Walter & Mabel Paetkau’s Legacy Story
Reflections written by their son, Trevor Paetkau
In 1969, Walter Paetkau took possession of the keys to a set of second floor small offices on Essendene Avenue, the first location for Abbotsford Community Services, a new type organization dedicated to providing social services to the growing Matsqui, Sumas, Abbotsford region. In the spirit of the era, one of the first things he and his colleagues did when they took possession was paint the walls of one room purple with glow-in-the-dark paint and a strobe light.
“We were working with young people and we thought we would give them a place to hang out. And it worked, sometimes we would have 50 or 100 kids come and go in a single evening.” To this day he recalls those first weeks and the thought, “We have a home.”
The youth program was one of many programs that would follow, all of which were based on giving a respect for and belief in “our people, their interests, and what they believed they could do.”
Eventually Walter’s vision grew into an organization with over 400 employees, over 1000 volunteers; services touched the lives of thousands of clients per year; programming extended to children, youth and family, seniors, multi-cultural and immigrant communities, legal advocacy, food bank/Christmas bureau, recycling, employment, substance abuse, and housing; and services were provided in over 20 locations.
Today, it’s hard to imagine what Abbotsford and the surrounding region would be like without the organization.
When asked to what he attributes his motivation, Walter tells how his work is inextricably linked to the events that he and Mabel, his life-long partner, were part of during the early 60’s. Having graduated in 1960 with a teaching degree from U of A, Edmonton, in 1963 they found themselves at the African International Theological Centre in Atlanta, Georgia for one year en-route to a graduate degree in Theology. It was there that the young couple witnessed social and race inequality and were motivated to turn their anabaptist background into practical action It was an ethos that permeated all aspects of their lives.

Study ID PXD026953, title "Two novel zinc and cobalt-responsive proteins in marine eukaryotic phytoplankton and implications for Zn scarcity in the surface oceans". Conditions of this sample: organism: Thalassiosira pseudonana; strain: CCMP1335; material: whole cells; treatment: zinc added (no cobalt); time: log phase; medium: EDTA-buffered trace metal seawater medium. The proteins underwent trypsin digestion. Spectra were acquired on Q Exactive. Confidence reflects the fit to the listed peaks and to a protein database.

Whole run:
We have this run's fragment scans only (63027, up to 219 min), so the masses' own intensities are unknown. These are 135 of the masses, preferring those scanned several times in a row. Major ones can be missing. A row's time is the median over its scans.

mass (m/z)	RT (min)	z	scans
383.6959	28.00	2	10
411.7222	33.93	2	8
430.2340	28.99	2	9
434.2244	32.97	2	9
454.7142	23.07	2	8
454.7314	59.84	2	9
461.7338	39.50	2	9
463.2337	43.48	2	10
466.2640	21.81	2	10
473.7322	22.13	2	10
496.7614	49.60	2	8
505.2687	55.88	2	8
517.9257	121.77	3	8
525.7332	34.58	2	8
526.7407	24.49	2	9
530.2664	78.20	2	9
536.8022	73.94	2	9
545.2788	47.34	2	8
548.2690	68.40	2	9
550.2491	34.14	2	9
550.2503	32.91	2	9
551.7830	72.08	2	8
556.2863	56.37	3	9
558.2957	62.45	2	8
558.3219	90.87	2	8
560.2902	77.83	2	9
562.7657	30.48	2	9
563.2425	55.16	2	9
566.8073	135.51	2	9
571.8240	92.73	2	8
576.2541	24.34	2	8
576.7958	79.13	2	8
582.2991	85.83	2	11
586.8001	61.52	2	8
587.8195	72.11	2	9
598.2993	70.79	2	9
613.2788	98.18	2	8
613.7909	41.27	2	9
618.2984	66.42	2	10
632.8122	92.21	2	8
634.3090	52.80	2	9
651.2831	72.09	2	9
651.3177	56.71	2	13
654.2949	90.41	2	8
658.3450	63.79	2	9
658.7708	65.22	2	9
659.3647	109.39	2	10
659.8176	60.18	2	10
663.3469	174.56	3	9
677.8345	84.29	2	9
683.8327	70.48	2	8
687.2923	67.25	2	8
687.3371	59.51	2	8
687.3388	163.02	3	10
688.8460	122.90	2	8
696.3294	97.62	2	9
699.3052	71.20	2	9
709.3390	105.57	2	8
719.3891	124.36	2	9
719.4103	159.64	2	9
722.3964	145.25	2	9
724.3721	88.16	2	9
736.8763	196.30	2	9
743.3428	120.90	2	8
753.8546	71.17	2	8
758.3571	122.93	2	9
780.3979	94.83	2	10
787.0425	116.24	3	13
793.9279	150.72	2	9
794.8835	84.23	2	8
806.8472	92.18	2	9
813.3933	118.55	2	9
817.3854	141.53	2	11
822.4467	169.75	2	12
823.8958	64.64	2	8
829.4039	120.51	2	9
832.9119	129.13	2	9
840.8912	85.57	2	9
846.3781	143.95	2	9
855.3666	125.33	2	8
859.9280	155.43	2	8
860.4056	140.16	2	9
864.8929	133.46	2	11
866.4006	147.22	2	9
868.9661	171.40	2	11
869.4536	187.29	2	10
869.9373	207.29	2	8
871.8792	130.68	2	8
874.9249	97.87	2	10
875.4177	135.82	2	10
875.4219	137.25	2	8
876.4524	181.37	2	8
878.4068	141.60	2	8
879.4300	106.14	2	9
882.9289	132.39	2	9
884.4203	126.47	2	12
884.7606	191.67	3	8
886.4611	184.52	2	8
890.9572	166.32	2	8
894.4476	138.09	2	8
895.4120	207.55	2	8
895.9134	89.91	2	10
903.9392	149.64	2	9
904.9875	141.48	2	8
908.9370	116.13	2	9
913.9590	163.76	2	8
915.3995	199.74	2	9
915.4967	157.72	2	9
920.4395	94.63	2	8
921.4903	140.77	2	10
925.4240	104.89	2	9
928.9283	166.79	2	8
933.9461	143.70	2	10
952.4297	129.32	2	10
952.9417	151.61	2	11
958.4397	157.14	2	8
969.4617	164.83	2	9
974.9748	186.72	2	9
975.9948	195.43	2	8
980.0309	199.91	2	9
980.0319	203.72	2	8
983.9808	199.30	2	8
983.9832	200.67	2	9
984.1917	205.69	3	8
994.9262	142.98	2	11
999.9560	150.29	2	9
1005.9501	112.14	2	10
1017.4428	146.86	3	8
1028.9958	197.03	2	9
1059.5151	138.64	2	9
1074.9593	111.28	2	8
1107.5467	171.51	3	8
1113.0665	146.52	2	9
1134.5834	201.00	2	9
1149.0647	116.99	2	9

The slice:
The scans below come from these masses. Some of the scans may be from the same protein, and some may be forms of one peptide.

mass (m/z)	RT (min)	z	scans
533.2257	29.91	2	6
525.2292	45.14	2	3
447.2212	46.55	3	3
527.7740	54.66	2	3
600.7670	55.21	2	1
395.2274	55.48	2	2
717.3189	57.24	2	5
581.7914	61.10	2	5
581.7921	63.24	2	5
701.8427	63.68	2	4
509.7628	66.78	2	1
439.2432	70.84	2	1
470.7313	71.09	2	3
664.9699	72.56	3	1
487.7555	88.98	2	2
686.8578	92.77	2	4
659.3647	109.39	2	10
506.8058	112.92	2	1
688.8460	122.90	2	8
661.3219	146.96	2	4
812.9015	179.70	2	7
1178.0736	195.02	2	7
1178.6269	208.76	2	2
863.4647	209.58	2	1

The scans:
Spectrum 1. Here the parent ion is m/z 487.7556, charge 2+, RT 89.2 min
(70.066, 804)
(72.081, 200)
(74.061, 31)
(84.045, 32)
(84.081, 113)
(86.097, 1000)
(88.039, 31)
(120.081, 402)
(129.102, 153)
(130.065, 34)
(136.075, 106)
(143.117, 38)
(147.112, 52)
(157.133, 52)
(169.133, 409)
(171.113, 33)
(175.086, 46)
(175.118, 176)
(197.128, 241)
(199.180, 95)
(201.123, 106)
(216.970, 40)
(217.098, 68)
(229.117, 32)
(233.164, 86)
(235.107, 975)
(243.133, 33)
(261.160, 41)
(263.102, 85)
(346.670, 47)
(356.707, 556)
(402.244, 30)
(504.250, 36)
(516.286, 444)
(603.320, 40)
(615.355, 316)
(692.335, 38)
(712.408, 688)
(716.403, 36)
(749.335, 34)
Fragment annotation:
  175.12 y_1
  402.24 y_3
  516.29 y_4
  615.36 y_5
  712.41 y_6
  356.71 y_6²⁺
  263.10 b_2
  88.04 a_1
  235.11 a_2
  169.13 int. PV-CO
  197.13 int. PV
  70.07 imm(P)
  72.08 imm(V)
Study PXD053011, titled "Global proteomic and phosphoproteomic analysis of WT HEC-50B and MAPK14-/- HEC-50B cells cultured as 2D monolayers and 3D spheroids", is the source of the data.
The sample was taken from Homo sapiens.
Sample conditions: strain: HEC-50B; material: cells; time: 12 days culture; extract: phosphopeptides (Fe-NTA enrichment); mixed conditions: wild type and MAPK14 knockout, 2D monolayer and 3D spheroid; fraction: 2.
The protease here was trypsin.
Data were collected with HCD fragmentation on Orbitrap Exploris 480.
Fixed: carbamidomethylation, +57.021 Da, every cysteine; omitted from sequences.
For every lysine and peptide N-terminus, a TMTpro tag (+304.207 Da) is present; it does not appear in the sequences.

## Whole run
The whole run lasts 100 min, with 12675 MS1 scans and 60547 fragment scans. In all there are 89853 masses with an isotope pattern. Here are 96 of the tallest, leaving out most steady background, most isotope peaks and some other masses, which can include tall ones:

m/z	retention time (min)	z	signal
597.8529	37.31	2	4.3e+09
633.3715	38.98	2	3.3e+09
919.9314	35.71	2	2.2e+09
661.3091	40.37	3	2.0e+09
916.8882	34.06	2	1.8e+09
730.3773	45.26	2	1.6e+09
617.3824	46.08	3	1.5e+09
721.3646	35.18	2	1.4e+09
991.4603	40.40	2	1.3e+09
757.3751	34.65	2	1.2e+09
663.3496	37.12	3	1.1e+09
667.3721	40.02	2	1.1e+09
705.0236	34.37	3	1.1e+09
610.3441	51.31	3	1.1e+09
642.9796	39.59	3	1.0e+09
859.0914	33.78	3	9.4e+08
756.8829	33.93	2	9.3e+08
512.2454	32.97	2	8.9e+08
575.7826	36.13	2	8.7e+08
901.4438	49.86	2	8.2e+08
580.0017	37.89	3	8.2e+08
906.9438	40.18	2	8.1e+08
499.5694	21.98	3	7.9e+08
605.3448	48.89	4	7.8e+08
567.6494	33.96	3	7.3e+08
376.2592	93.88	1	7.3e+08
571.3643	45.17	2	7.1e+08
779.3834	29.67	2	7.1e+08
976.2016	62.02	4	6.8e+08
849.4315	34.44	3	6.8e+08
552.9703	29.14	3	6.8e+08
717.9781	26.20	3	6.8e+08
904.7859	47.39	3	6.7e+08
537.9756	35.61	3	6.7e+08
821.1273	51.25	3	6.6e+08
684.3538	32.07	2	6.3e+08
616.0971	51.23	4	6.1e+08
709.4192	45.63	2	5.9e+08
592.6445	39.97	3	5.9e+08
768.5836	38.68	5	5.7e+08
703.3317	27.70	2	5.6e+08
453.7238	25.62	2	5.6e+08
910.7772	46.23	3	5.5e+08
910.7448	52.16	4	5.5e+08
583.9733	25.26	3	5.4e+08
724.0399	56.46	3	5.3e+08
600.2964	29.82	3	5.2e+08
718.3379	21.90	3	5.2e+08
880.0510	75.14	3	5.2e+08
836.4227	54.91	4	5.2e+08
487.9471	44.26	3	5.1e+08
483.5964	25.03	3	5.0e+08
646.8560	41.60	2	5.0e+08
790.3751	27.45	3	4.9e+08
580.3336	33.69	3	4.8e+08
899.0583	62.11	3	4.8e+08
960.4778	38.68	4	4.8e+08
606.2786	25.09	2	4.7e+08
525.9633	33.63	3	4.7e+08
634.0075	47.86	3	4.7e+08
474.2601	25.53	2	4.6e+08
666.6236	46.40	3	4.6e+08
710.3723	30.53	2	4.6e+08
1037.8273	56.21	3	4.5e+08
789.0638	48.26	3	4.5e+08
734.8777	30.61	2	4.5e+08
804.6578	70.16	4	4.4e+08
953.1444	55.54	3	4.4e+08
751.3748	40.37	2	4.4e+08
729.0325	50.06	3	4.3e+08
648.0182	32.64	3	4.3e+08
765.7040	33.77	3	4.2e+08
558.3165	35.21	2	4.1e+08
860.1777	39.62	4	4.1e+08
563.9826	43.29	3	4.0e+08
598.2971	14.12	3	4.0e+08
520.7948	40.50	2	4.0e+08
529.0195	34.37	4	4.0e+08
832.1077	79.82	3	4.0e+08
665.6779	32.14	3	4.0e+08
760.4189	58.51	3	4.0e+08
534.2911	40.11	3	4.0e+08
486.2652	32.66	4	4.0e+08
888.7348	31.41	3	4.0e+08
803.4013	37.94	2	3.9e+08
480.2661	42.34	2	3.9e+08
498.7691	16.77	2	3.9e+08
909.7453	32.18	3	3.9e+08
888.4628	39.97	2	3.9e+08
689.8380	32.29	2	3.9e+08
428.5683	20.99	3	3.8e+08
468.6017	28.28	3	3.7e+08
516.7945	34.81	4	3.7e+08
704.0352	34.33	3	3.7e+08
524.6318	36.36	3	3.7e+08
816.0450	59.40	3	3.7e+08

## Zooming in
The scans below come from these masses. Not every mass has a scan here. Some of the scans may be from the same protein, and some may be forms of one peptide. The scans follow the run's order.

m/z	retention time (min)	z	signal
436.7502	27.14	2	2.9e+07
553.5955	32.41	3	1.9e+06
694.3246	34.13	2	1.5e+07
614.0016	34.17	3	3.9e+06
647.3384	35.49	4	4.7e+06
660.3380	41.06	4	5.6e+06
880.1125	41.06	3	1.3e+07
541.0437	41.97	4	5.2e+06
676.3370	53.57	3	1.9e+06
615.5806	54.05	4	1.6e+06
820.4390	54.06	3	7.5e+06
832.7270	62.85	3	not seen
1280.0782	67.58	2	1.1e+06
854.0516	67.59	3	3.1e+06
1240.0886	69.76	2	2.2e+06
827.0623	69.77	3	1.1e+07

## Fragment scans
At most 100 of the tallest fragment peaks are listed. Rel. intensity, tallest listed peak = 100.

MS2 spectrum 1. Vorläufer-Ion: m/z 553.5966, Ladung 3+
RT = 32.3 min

Walter and Mabel continued to interact with the Mennonite Church work on an organizational and personal level. In the late 70’s, this led to sponsorship opportunities and deep ties within the refugee and immigrant families in the Fraser Valley. For eight years Mabel administered the refugee placement program for the Mennonite Central Committee in B.C. and for six years sat as a member of the Federal Refugee Determination Board in Vancouver. Over the decades, Walter and Mabel opened their home and friendship to countless new arrivals, and today families with roots from countries all over the world call Walter and Mabel family.
Following his retirement in 2000, Walter volunteered with the Circle F Horse Rescue Society for 15 years returning to his love of horses that was nurtured in his young years on an Alberta farm. In 2019, he published a fifty-year history of Abbotsford Community Services, “It Takes Raindrops to Fill a Lake, the first fifty years of Abbotsford Community Services.”
His children have different memories. His two sons write, “We were struck by the fact that he was always home by 4:30 in the afternoon. And how much he enjoyed back yard projects. Weekend after weekend we spent afternoons building tree forts, adding to the deck, digging caves … he’d end the weekend with skinned knuckles, and we’d end the weekend with a new contraption of some sort or other. And if we weren’t outside, we’d be inside at the table with our mother and her collection of craft and art projects.”
His grandchildren relate how generous Walter and Mabel were with their time; the countless evenings spent playing scrabble at the dining room table, weekend trips to the farm to visit Gramps’ adopted horses, and the always new and engaging creative projects in Grams’ downstairs studio. “Work never defined Walter and Mabel for us, they had that ability to make family as important as their organizations.”
Mabel in turn speaks about Walter as always ready to work at problems and slow to give unneeded advice or opinions. “Service was his ‘to do’ work. A nonjudgmental listener and family and community friend his motto seems to me to be “Let’s make life better for others”.
Today, when Walter reflects on his legacy, he feels honored by receiving public recognition over the years. While all awards have special meaning, three stand out: the naming of the central building after him as the Walter H. Paetkau Centre; the recognition by the City in 2008 as the Abbotsford Citizen of the Year; and receiving in 2017 from the province, “The B.C. Achievement award. Yet, when asked what his most important legacy is Walter doesn’t talk about the recognition he’s received; rather he uses words like, “Family. Building community. People feeling at home, safe and cared for; accepted, respected, and valued.